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5 Basics of an Incident Response Program

  • by Keith Monson
  • Jul 10, 2014

According to the American Bankers Association’s 2013 Deposit Account Fraud Survey, banks stopped $13 billion in fraud attempts in 2012. Still, with the expansion of financial institutions’ use of electronic data and increased trends in cybercrime, it’s only a matter of time before the next data breach occurs. And when it does, banks again will absorb the cost of reissuing cards to their customers to prevent further loss or identity theft.

But the way an institution responds to a breach can determine the severity of its impact. Regulatory guidance dictates that every financial institution develop and implement an incident response program (IRP) designed to address unauthorized access to sensitive customer information.

At a minimum, an institution’s IRP should contain procedures for:

  1. Assessing the nature and scope of an incident and identifying the customer information systems and types that have been accessed or misused
  2. Promptly notifying the primary federal regulator when the institution becomes aware of an incident involving unauthorized access to, or use of, sensitive customer information
  3. Filing a timely Suspicious Activity Report (SAR). And in situations involving federal criminal violations requiring immediate attention, including that a reportable violation is ongoing and promptly notifying appropriate law enforcement
  4. Taking appropriate steps to contain and control the incident to prevent further misuse of customer information
  5. Notifying customers, when warranted, in a manner that they can reasonably be expected to receive

Keep in mind that, if a breach does occur, an institution will inevitably receive inquiries from the general public. So, within the IRP—and similar to disaster recovery plans—an incident response team should be identified, and may perhaps consist of the same individuals pinpointed for the disaster recovery team. This team can help determine how communication will be shared, and develop necessary talking points.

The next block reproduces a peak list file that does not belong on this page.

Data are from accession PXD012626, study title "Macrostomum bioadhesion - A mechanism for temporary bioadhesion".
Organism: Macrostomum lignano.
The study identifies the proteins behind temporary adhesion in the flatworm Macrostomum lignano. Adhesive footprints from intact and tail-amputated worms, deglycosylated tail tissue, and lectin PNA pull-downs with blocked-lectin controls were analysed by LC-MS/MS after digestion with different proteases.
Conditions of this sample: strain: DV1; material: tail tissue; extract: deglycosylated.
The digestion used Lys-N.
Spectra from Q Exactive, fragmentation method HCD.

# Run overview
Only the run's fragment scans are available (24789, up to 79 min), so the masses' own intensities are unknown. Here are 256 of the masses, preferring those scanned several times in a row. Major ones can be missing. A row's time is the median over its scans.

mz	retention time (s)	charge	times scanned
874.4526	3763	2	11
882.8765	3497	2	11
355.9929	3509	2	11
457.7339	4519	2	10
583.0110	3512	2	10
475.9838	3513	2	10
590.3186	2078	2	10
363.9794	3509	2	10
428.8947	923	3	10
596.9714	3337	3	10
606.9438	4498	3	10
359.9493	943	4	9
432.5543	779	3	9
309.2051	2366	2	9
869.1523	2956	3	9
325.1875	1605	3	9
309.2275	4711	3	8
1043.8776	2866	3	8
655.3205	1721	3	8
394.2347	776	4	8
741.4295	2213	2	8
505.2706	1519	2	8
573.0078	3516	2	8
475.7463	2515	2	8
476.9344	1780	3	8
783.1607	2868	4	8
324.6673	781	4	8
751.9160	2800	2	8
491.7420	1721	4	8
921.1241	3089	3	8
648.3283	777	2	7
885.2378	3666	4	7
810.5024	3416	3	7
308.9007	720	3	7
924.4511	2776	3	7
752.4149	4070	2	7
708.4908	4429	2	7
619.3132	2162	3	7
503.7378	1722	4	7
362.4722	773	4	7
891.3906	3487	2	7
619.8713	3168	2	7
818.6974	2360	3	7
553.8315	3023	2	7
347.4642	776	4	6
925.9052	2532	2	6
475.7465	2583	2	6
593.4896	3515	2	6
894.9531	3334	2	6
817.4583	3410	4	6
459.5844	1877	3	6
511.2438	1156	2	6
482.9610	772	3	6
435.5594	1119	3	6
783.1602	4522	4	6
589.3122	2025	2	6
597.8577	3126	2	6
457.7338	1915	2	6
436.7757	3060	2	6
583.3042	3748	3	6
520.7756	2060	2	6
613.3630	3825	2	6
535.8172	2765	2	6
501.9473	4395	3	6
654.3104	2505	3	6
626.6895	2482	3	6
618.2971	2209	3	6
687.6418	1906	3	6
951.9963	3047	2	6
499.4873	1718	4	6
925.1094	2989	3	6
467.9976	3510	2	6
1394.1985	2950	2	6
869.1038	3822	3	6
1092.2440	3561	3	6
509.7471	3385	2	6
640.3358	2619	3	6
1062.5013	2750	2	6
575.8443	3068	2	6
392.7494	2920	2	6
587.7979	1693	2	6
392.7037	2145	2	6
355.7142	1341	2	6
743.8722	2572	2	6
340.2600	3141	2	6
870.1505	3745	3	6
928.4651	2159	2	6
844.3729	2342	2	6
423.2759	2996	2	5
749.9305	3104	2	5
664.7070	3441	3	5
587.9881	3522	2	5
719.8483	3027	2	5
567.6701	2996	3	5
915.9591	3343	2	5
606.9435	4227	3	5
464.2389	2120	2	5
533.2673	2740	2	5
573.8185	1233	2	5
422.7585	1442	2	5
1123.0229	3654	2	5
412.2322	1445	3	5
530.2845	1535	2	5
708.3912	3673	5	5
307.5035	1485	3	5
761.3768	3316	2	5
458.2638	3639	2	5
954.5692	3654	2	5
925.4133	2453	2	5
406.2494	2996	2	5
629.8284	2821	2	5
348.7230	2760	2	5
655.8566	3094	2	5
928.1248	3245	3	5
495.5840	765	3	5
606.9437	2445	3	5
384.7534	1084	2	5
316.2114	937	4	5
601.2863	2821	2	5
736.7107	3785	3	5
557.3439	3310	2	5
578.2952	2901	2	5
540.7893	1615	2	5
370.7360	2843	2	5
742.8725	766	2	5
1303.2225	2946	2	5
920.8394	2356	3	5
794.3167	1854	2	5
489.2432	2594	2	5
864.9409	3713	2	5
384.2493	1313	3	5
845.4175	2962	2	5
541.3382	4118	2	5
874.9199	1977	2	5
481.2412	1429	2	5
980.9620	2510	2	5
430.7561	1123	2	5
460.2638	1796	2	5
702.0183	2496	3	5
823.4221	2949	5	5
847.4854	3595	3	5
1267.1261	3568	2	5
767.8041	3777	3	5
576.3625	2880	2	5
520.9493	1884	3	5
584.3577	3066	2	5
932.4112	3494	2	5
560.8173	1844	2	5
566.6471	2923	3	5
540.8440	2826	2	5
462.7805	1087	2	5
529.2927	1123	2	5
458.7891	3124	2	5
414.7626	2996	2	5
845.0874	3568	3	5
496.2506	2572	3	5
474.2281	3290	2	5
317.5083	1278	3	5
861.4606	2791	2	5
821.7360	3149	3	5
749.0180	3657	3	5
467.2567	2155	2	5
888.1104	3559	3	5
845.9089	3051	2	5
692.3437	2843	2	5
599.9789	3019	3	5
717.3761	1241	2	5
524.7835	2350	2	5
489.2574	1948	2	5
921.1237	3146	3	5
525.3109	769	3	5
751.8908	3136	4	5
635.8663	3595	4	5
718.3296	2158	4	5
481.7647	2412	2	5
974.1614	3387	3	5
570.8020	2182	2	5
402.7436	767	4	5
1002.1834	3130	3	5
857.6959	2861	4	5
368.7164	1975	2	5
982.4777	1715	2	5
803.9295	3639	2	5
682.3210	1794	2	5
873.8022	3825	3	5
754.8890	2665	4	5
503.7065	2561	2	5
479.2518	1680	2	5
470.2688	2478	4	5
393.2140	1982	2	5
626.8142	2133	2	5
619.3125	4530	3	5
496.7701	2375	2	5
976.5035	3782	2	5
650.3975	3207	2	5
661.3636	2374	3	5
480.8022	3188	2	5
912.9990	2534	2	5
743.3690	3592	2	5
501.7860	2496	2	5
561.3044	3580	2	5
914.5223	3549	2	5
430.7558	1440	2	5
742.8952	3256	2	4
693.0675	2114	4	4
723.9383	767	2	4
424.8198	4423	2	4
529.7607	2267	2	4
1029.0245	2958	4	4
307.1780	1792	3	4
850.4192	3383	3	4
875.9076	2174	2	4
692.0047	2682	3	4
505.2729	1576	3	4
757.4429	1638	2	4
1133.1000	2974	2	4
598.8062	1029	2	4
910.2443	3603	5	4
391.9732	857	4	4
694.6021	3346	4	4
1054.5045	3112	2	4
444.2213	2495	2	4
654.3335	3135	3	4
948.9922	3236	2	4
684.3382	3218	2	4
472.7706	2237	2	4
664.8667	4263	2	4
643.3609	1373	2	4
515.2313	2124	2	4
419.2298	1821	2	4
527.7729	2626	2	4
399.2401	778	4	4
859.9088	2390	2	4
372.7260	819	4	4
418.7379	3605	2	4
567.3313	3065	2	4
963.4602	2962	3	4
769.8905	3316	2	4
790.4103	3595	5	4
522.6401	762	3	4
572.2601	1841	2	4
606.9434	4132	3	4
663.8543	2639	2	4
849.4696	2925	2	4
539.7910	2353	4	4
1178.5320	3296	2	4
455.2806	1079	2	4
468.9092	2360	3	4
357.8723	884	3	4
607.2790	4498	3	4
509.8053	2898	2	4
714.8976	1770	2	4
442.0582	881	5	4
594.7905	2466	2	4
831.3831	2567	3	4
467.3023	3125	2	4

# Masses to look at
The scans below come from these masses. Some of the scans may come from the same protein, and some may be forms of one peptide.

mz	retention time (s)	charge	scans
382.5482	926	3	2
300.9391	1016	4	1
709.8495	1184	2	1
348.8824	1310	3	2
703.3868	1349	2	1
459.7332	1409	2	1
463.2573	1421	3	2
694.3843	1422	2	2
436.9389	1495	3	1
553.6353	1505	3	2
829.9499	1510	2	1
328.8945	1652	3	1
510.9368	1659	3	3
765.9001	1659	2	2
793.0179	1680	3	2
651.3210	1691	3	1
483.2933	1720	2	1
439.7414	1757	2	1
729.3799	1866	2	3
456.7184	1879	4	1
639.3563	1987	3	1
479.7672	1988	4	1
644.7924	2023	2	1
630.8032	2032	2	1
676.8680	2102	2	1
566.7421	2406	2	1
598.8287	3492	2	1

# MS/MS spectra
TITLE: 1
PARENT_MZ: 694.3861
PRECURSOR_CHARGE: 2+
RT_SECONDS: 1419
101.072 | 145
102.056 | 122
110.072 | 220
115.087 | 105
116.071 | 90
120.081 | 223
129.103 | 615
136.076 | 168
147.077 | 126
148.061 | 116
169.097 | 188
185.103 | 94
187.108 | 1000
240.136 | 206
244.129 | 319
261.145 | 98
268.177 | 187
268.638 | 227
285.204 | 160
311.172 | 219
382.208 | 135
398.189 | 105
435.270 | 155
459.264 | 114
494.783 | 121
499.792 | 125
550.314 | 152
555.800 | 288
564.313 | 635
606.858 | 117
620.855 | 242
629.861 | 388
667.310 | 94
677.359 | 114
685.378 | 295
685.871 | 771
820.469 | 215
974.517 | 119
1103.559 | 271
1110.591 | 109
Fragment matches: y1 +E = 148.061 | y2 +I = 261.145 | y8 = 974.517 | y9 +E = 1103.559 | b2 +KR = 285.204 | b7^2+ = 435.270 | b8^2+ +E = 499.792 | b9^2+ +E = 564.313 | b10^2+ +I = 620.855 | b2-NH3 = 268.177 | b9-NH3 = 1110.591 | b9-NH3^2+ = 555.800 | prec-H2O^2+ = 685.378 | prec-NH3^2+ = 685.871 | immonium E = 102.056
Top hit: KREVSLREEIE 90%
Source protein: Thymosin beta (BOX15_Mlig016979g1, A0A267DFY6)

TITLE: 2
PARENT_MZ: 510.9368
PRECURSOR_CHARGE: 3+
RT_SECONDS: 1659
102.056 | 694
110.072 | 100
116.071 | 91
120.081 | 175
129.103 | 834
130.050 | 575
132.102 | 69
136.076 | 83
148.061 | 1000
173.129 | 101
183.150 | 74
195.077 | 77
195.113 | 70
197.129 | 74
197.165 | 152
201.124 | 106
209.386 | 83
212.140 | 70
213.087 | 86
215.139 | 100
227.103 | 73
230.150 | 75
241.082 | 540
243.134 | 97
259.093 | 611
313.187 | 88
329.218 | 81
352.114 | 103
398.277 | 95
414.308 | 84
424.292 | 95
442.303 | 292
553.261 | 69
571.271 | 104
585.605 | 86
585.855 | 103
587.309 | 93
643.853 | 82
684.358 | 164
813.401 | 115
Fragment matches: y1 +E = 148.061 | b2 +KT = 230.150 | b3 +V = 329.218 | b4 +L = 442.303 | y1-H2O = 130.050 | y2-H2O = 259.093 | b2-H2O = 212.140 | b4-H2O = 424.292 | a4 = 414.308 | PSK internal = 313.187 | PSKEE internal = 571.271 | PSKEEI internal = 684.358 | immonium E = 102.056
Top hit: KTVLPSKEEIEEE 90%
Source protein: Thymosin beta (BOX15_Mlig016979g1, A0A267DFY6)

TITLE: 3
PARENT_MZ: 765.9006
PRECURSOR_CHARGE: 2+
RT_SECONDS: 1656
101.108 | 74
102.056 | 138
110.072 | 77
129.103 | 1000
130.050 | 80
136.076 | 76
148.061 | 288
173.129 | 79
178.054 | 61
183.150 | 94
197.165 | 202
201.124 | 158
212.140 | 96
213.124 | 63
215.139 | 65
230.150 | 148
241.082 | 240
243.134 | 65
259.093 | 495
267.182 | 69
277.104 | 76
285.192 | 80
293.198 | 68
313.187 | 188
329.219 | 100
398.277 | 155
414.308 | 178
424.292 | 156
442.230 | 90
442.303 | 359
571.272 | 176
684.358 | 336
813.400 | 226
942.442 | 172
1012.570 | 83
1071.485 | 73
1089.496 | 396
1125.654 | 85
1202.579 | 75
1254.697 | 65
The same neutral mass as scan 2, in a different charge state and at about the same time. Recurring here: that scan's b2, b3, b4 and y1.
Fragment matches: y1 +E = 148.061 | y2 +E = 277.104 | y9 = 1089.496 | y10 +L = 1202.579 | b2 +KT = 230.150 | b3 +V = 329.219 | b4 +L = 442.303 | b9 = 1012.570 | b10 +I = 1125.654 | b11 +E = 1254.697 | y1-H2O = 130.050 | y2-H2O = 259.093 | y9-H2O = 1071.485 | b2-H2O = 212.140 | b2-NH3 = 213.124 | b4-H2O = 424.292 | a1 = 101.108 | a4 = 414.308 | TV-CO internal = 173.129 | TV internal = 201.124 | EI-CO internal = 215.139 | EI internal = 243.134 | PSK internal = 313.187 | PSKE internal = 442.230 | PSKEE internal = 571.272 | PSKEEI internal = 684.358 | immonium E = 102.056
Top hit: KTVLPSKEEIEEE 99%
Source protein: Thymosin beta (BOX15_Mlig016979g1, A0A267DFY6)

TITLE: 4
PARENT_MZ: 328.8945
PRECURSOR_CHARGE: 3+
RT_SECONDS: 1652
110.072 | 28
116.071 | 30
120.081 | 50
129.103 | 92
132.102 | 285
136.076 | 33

Moreover, an accomplished public relations firm can be invaluable in supplying informative and beneficial assistance. Knowing what to say, and what not to say, could save an institution unwanted legal risk, and is well worth the time and cost involved. Banks also should consider placing a public relations firm on retainer, before an incident occurs.

Financial institutions also must train all employees identified within their IRPs just as they would their disaster recovery plans. Tabletop exercises, for instance, cannot be emphasized enough.

So, being prepared to respond quickly—and effectively—to instances of cybercrime puts your institution in a stronger position to recover from any damages, either monetary or reputational, you may encounter.

Check back next week as we explore how to plan for customer and regulator breach notifications.

Keith Monson is vice president of application compliance for Computer Services, Inc. (CSI). In this role, Keith maintains focus on CSI’s compliance initiatives to establish and build out an enterprise-wide compliance framework for risk assessment and reporting, issue management and other key components of CSI’s corporate compliance program.